Why the global supply chain isn't leaving China


Editor's note: Tom Fowdy is a British political and international relations analyst and a graduate of Durham and Oxford universities. He writes on topics pertaining to China, the DPRK, Britain and the U.S. The article reflects the author's opinions and not necessarily the views of CGTN.

Despite the relentless campaign waged by the United States against China that has continued into the Joe Biden administration, China's trade with America is booming. As an article in Bloomberg said last week: "US-China trade booms as if virus, tariffs never happened" with companies seeking to find their way around extensive tariffs imposed by Donald Trump, as opposed to acting as a force designed to promote decoupling from the Chinese market. The early COVID-19 pandemic in Wuhan was also initially pushed by the mainstream media as evidence that China was a supply chain risk, needless to say a take that didn't age well.

Thus, as of 2021, none of that is happening. China's place in the global supply chain remains resilient and ironclad despite political challenges. As Bloomberg also reported a month or so ago: "Nearly 60 percent of European companies plan to expand their China operations in 2021, up from 51 percent last year." This leads us to question, why were so many wrong about China and trade? Why is decoupling not happening? And why have countries commonly touted as "alternatives" to China due to their inexpensive labor and potential capacity, such as Vietnam and India, not truly succeeded in changing the game?

To understand, first let's look at what a "supply chain" is: A supply chain is a localized and integrated series of companies, businesses and services that collude around a common economic element or means of production, usually out of geographic convenience. A supply chain is not simply a single factory operating on its own, because this is not how industry works. For a given factory to function it needs many things, such as parts, tools, components, raw materials and relevant expertise, as well as associated infrastructure. All of these factors are what hinges on the ability of a factory to produce goods that are both affordable and efficient, not simply the amount of people who can be hired to work there. This means a successful supply chain takes many years to build, and requires across the board investment.

As a result, when China was hit by tariffs by the former Trump administration, there was a very misleading narrative that businesses would simply pack up and leave to places like India and Vietnam, because they are "cheaper." But it is never that simple. Of course, as China's economy evolves and moves up the global value chain, there is a natural, business led incentive to seek cheaper destinations for very simple, low-end products which do not require sophisticated parts. For example, whilst Vietnam and India are useful for goods such as textiles or low-end manufactured products such as hairbrushes. But they do not have the integrated supply chains, resources, technical know-how and infrastructure to rival China across the range of products as a whole.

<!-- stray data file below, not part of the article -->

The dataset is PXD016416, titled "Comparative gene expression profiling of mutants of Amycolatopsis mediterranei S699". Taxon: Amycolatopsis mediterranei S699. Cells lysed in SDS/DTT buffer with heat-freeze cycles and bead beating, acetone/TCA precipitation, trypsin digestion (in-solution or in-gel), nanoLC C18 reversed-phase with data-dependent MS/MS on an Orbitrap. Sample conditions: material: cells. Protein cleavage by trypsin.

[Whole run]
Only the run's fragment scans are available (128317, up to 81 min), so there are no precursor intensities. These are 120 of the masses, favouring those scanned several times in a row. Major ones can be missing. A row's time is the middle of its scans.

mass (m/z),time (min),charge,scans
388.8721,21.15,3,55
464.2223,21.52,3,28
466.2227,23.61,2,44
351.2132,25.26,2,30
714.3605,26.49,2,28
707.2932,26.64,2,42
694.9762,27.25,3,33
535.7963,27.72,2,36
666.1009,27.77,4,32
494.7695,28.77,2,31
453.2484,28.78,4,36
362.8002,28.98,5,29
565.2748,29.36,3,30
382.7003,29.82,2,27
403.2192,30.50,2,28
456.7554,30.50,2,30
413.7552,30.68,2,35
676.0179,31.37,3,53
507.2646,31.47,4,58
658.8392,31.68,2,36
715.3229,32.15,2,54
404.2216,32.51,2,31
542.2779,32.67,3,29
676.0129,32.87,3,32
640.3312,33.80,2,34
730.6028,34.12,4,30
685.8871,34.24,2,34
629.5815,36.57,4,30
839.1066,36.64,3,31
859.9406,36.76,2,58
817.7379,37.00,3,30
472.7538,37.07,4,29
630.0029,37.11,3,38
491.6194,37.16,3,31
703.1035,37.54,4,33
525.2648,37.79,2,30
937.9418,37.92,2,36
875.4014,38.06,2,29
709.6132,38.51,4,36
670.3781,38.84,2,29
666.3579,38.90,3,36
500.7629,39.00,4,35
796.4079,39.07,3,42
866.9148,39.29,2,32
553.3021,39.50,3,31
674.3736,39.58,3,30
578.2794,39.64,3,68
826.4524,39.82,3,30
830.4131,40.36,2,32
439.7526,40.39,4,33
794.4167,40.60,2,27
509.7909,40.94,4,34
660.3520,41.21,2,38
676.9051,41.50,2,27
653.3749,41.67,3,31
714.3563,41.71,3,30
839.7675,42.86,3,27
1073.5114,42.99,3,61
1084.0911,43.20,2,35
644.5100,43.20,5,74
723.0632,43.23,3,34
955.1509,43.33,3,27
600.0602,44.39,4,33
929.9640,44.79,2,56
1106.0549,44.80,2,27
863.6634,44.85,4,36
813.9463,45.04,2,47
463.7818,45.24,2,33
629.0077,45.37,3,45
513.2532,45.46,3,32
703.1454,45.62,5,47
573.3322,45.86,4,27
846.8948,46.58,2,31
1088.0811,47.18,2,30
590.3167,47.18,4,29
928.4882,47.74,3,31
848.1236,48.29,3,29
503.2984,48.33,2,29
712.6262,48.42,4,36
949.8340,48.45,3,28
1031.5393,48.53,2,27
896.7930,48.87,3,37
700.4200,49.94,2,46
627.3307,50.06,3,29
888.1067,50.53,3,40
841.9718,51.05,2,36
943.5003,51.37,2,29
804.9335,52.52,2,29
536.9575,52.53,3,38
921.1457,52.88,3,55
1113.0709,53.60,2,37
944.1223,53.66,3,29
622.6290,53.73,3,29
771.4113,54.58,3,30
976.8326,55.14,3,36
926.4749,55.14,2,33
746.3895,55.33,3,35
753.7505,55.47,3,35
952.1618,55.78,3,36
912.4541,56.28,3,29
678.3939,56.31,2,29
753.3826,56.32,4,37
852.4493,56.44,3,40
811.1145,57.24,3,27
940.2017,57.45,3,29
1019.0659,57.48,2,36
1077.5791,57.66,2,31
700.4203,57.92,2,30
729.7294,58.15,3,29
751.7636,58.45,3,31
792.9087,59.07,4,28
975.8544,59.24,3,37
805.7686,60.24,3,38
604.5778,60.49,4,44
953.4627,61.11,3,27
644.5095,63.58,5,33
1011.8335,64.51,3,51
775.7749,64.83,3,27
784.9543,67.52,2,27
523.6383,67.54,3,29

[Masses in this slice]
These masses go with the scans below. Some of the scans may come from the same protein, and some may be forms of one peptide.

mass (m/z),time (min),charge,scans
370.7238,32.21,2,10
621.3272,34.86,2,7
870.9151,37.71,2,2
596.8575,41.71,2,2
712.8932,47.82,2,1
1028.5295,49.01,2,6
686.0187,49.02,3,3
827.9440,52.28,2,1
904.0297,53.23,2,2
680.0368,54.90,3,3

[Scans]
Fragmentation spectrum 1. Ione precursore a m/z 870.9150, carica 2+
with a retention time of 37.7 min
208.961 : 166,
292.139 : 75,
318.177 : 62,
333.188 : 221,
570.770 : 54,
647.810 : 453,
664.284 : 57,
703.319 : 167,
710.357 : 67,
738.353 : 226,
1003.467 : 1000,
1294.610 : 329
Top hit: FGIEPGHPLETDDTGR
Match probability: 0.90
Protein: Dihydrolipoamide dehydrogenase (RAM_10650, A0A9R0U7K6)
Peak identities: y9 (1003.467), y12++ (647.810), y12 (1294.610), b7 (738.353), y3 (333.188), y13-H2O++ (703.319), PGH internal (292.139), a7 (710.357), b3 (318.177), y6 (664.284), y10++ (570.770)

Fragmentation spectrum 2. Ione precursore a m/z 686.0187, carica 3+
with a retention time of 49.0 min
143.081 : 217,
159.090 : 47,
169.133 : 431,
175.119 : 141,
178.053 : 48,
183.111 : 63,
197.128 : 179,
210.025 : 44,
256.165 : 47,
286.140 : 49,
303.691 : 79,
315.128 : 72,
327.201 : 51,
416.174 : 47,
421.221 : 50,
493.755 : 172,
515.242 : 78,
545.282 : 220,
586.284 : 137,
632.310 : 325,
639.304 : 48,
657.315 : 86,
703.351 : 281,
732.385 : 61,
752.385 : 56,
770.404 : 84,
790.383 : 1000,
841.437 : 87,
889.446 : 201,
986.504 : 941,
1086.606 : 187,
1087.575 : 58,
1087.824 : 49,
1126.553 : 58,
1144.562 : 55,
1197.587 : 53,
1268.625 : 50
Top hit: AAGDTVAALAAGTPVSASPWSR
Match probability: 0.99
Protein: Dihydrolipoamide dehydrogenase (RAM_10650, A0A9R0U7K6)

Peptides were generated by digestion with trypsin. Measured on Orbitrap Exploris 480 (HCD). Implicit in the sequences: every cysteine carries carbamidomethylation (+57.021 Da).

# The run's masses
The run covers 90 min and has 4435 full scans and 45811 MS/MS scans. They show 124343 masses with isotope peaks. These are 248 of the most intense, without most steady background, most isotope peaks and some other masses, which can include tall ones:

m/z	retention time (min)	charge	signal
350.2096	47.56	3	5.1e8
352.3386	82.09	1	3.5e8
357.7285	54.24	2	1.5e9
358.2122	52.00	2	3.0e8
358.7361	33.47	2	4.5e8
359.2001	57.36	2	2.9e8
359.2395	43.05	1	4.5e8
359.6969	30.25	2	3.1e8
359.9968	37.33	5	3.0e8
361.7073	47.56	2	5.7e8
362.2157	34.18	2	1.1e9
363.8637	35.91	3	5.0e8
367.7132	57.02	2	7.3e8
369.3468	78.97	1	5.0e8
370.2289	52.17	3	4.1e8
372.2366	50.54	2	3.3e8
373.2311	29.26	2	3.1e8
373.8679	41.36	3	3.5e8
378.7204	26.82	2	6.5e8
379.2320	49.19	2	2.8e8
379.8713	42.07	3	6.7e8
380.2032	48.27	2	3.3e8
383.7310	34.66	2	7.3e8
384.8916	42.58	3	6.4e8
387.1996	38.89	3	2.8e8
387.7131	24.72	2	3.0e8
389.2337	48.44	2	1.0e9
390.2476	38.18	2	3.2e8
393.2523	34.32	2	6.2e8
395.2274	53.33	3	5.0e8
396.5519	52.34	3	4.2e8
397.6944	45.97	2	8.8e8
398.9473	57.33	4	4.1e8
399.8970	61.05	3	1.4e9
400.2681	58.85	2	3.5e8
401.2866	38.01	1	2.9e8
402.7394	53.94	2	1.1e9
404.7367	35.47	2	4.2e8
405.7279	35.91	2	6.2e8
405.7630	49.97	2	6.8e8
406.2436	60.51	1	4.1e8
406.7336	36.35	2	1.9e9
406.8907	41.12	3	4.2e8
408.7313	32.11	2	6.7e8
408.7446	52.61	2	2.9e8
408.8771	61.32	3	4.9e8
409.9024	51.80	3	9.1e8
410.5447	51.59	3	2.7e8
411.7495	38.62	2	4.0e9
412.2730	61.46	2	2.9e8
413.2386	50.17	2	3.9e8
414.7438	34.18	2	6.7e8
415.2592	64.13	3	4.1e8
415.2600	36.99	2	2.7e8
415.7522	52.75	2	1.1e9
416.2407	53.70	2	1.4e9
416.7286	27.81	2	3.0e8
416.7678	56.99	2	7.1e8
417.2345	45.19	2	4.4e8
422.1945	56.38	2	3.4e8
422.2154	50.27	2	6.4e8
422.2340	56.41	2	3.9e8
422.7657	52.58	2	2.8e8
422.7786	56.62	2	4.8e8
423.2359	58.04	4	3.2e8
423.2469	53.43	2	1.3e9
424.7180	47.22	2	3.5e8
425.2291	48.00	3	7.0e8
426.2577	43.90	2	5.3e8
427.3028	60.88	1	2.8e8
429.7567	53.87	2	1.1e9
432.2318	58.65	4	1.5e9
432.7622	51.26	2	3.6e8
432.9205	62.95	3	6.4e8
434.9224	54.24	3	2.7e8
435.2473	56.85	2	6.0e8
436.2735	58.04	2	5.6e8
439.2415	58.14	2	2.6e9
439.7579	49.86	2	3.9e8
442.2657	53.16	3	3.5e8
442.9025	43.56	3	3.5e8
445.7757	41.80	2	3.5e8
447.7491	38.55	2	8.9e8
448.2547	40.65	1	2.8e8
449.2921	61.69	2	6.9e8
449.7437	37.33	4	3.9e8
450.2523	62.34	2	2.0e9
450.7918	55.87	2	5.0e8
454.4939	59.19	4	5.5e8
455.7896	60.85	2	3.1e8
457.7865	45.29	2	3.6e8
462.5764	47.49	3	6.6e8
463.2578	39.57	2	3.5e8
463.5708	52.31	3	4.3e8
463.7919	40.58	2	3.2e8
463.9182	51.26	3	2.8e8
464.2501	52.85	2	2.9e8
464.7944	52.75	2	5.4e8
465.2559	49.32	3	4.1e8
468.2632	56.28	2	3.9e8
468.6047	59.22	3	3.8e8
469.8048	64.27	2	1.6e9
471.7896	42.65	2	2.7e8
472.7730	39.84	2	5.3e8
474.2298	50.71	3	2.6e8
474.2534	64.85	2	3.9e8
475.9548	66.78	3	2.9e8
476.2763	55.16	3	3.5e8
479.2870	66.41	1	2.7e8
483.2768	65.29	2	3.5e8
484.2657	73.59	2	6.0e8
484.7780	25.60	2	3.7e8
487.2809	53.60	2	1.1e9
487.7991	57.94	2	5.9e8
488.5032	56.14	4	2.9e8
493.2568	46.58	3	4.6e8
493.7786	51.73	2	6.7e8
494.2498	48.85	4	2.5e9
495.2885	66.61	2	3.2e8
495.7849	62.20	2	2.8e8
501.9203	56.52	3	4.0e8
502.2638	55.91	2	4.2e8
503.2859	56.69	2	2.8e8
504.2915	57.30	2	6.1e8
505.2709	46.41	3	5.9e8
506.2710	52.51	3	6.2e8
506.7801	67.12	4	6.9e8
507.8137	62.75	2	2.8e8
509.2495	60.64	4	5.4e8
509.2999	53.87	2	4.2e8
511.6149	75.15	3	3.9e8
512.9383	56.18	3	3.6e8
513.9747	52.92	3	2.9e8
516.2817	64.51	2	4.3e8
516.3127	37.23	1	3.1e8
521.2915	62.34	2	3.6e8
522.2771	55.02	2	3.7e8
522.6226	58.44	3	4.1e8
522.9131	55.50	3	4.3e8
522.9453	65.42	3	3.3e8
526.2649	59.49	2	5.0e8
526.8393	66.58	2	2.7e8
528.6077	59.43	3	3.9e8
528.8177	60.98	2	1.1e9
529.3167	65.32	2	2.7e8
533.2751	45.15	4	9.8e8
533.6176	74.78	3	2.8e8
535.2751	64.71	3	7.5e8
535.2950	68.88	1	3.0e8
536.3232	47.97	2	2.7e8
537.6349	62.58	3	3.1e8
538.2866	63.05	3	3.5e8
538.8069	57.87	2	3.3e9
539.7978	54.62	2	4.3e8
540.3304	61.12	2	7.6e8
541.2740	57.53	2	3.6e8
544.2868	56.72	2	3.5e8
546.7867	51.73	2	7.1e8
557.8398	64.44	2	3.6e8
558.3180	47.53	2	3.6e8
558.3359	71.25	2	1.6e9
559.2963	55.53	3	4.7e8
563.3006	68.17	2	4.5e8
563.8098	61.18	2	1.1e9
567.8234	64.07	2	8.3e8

A good example of this phenomenon is the creation of Apple products. Recently, Apple has diversified their assembly of iPad and iPhone products into Vietnam and India, provoking claims that they are decoupling from the Chinese market. However, this is assembly only, as in putting things together, as opposed to producing the components which actually make up these products. A recent report in Nikkei Asia actually found that China's role in the Apple supply chain was strengthened, with the Chinese mainland  now holding more Apple "suppliers", which are companies that make the components of Apple products, than the Taiwan region. What this example demonstrates is that the "global supply chain" is not leaving China but rather China is also moving up the value chain and producing higher quality products which other countries do not.

But in addition to that, China's resilience, political stability and dependability in the face of the pandemic have also quashed the idea of supply chain shifts. Whilst Modi attempted to capitalize on anti-China sentiment in 2020 to push his "Made in India"initiative, the crippling impact of the pandemic soon exposed the country's chronic weaknesses and unreliability. Likewise, Vietnam is also wrestling with outbreaks of the Delta Variant which has sent cases up to 7,000 a day. China, has apart from New Zealand, remained the only country on Earth capable of fighting back full-blown COVID-19 waves in the space of a year, all of which have strengthened its role in the global supply chain for a wide variety of essential goods.

Therefore, as a general rule, the much fantasized "global supply chain" shift from China hasn't happened, and instead China's exports to both Europe and the United States have continued to boom. The primary reason being that a supply chain is not something you can simply wish on another country, but a highly integrated center of geographic and business gravity that sustains its resilience through its reliability and efficiency. No other country has been able to rival China's capabilities.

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